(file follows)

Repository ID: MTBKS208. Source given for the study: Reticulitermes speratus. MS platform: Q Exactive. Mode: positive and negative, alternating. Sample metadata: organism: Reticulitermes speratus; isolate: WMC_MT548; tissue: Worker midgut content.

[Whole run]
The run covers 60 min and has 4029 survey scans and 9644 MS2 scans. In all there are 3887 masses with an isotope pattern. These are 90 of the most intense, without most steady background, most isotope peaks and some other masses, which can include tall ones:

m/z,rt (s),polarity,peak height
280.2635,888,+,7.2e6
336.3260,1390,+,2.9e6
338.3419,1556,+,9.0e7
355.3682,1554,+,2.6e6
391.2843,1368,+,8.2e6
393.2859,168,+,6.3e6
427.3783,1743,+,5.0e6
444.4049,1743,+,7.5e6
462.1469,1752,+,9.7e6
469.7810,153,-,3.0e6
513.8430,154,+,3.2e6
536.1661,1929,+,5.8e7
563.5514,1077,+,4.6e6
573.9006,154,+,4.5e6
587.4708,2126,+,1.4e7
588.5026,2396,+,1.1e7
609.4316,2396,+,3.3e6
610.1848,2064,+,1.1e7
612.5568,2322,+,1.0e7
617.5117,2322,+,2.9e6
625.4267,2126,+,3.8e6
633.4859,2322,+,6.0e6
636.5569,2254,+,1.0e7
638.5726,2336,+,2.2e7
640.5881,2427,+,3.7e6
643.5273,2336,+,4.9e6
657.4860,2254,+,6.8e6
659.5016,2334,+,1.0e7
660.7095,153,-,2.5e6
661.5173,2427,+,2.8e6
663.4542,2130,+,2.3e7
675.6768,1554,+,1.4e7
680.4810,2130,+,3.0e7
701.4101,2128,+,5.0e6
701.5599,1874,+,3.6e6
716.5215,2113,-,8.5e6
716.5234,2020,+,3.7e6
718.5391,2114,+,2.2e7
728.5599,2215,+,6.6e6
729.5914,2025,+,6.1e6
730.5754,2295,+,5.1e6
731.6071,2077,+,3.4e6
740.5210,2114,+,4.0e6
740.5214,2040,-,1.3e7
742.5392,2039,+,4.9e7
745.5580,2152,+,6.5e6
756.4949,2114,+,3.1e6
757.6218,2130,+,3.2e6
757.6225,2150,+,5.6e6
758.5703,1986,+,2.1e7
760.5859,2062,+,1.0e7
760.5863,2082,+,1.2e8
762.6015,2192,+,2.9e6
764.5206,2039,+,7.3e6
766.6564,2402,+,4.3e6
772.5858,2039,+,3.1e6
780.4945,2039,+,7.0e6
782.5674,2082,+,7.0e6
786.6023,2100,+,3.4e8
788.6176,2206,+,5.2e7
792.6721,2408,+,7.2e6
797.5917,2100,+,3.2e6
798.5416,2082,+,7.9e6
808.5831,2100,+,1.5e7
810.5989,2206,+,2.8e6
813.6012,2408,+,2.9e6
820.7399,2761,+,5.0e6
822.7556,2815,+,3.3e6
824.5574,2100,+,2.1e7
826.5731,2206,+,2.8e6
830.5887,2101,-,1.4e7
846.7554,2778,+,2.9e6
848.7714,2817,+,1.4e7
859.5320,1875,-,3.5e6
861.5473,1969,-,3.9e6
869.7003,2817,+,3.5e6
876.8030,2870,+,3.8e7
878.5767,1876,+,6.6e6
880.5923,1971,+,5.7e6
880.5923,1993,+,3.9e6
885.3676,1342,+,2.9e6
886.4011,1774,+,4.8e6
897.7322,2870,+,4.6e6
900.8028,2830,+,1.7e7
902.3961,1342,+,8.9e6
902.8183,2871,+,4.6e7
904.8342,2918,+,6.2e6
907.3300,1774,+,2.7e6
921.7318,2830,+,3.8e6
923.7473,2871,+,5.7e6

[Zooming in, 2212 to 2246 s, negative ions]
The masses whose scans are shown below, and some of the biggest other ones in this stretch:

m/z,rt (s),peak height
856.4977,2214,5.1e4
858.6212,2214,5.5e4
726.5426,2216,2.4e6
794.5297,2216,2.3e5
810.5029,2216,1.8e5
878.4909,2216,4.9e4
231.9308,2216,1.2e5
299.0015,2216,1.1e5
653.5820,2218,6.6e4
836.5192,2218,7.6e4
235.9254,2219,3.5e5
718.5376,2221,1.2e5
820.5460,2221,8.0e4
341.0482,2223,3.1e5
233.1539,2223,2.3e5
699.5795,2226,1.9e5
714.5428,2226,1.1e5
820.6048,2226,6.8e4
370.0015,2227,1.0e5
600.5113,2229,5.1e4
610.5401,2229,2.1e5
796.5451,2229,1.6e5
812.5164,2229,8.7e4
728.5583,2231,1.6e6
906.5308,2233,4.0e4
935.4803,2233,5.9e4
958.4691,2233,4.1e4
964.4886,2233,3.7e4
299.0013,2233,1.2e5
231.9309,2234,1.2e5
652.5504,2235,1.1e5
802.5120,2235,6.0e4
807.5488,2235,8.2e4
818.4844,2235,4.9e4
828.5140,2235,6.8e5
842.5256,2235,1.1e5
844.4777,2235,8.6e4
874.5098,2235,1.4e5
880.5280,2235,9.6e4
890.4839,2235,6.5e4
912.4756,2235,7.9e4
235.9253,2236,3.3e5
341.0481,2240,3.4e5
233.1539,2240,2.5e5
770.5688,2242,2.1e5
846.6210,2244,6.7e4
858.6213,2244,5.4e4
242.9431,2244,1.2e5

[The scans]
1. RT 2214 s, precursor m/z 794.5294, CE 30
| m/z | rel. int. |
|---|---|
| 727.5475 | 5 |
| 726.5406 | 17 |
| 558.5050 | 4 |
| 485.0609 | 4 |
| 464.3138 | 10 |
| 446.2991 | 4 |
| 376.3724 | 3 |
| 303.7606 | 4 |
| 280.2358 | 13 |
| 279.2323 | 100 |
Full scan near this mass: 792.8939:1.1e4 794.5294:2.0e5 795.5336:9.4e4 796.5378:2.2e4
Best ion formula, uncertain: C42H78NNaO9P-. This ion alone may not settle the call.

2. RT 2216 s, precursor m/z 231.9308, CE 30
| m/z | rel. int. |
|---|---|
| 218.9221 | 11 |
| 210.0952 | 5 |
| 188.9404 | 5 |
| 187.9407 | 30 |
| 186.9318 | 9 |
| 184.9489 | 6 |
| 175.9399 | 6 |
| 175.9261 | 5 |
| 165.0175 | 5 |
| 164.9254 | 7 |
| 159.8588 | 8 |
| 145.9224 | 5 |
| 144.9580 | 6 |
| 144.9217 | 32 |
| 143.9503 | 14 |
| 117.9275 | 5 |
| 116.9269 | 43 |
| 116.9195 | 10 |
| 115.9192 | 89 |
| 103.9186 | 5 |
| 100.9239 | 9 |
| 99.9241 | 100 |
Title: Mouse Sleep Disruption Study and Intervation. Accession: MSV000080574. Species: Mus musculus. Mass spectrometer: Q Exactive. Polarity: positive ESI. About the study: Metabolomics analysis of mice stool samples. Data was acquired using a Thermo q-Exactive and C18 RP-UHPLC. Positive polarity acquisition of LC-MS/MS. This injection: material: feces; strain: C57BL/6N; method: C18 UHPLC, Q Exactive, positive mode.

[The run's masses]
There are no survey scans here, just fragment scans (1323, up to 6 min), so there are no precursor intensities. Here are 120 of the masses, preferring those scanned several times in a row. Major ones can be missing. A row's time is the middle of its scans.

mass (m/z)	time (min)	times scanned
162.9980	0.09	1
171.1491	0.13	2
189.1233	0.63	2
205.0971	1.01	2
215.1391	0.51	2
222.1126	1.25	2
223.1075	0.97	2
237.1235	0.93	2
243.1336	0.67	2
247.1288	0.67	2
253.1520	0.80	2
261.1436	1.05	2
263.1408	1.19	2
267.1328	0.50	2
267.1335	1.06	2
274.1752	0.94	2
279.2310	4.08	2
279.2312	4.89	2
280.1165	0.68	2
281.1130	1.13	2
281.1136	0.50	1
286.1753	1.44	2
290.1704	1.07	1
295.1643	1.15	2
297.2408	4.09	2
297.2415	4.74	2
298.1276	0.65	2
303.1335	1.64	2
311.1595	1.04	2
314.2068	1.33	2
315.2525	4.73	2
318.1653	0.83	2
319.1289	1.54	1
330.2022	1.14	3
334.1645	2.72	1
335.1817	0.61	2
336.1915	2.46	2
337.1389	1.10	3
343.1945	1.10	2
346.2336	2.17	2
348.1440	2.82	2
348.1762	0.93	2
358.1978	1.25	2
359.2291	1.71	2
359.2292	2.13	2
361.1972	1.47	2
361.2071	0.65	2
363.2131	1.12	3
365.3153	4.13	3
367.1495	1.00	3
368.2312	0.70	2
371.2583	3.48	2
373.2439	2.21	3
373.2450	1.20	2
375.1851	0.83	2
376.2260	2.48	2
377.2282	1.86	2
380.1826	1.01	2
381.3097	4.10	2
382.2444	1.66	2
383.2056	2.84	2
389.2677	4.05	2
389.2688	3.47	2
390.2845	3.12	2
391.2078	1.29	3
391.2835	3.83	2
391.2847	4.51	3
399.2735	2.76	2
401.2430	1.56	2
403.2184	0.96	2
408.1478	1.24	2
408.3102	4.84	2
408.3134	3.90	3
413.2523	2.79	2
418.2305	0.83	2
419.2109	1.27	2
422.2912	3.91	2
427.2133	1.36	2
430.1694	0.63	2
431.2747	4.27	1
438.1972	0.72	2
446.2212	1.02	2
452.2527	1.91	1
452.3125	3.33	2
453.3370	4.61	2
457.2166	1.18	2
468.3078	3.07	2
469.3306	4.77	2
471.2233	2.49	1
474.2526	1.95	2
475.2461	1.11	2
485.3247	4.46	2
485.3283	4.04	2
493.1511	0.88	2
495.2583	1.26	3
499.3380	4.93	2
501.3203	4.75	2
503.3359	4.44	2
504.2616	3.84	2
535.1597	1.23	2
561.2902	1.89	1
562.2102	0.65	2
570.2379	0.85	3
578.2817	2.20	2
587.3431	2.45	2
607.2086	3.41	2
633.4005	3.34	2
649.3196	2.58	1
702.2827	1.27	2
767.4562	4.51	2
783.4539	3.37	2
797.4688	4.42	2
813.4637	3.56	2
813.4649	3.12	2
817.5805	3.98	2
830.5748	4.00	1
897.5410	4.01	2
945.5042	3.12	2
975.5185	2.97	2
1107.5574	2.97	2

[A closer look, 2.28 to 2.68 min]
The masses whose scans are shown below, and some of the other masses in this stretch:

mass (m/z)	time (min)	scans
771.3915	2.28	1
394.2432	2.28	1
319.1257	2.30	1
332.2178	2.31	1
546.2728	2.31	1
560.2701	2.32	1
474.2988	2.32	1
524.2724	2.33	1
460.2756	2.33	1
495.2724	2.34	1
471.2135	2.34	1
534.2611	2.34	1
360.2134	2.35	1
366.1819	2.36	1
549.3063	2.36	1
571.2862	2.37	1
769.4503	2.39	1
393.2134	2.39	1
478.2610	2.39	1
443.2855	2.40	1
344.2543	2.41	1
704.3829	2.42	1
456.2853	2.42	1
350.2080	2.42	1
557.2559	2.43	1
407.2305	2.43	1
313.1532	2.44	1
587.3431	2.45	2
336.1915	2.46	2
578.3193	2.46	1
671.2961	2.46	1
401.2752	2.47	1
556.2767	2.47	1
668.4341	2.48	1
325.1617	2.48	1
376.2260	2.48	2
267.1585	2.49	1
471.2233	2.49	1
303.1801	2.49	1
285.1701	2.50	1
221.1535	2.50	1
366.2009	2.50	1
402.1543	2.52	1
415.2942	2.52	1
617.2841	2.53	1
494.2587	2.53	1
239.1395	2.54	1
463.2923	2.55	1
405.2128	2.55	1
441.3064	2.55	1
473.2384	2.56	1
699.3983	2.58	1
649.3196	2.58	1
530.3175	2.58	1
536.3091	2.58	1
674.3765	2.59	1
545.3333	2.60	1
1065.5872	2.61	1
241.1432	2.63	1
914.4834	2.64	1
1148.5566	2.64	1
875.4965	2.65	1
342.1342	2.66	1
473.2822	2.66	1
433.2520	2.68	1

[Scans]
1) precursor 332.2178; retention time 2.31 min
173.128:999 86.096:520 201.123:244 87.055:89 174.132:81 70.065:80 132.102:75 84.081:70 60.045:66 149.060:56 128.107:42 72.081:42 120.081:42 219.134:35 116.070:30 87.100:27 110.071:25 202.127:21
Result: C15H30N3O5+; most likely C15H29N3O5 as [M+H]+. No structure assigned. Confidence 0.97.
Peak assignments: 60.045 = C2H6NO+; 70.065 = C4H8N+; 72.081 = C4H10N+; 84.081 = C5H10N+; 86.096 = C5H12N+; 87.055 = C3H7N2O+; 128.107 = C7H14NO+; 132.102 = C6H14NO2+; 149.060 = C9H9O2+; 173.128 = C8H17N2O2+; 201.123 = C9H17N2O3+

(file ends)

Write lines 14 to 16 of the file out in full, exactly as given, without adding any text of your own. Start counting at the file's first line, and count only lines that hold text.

469.7810,153,-,3.0e6
513.8430,154,+,3.2e6
536.1661,1929,+,5.8e7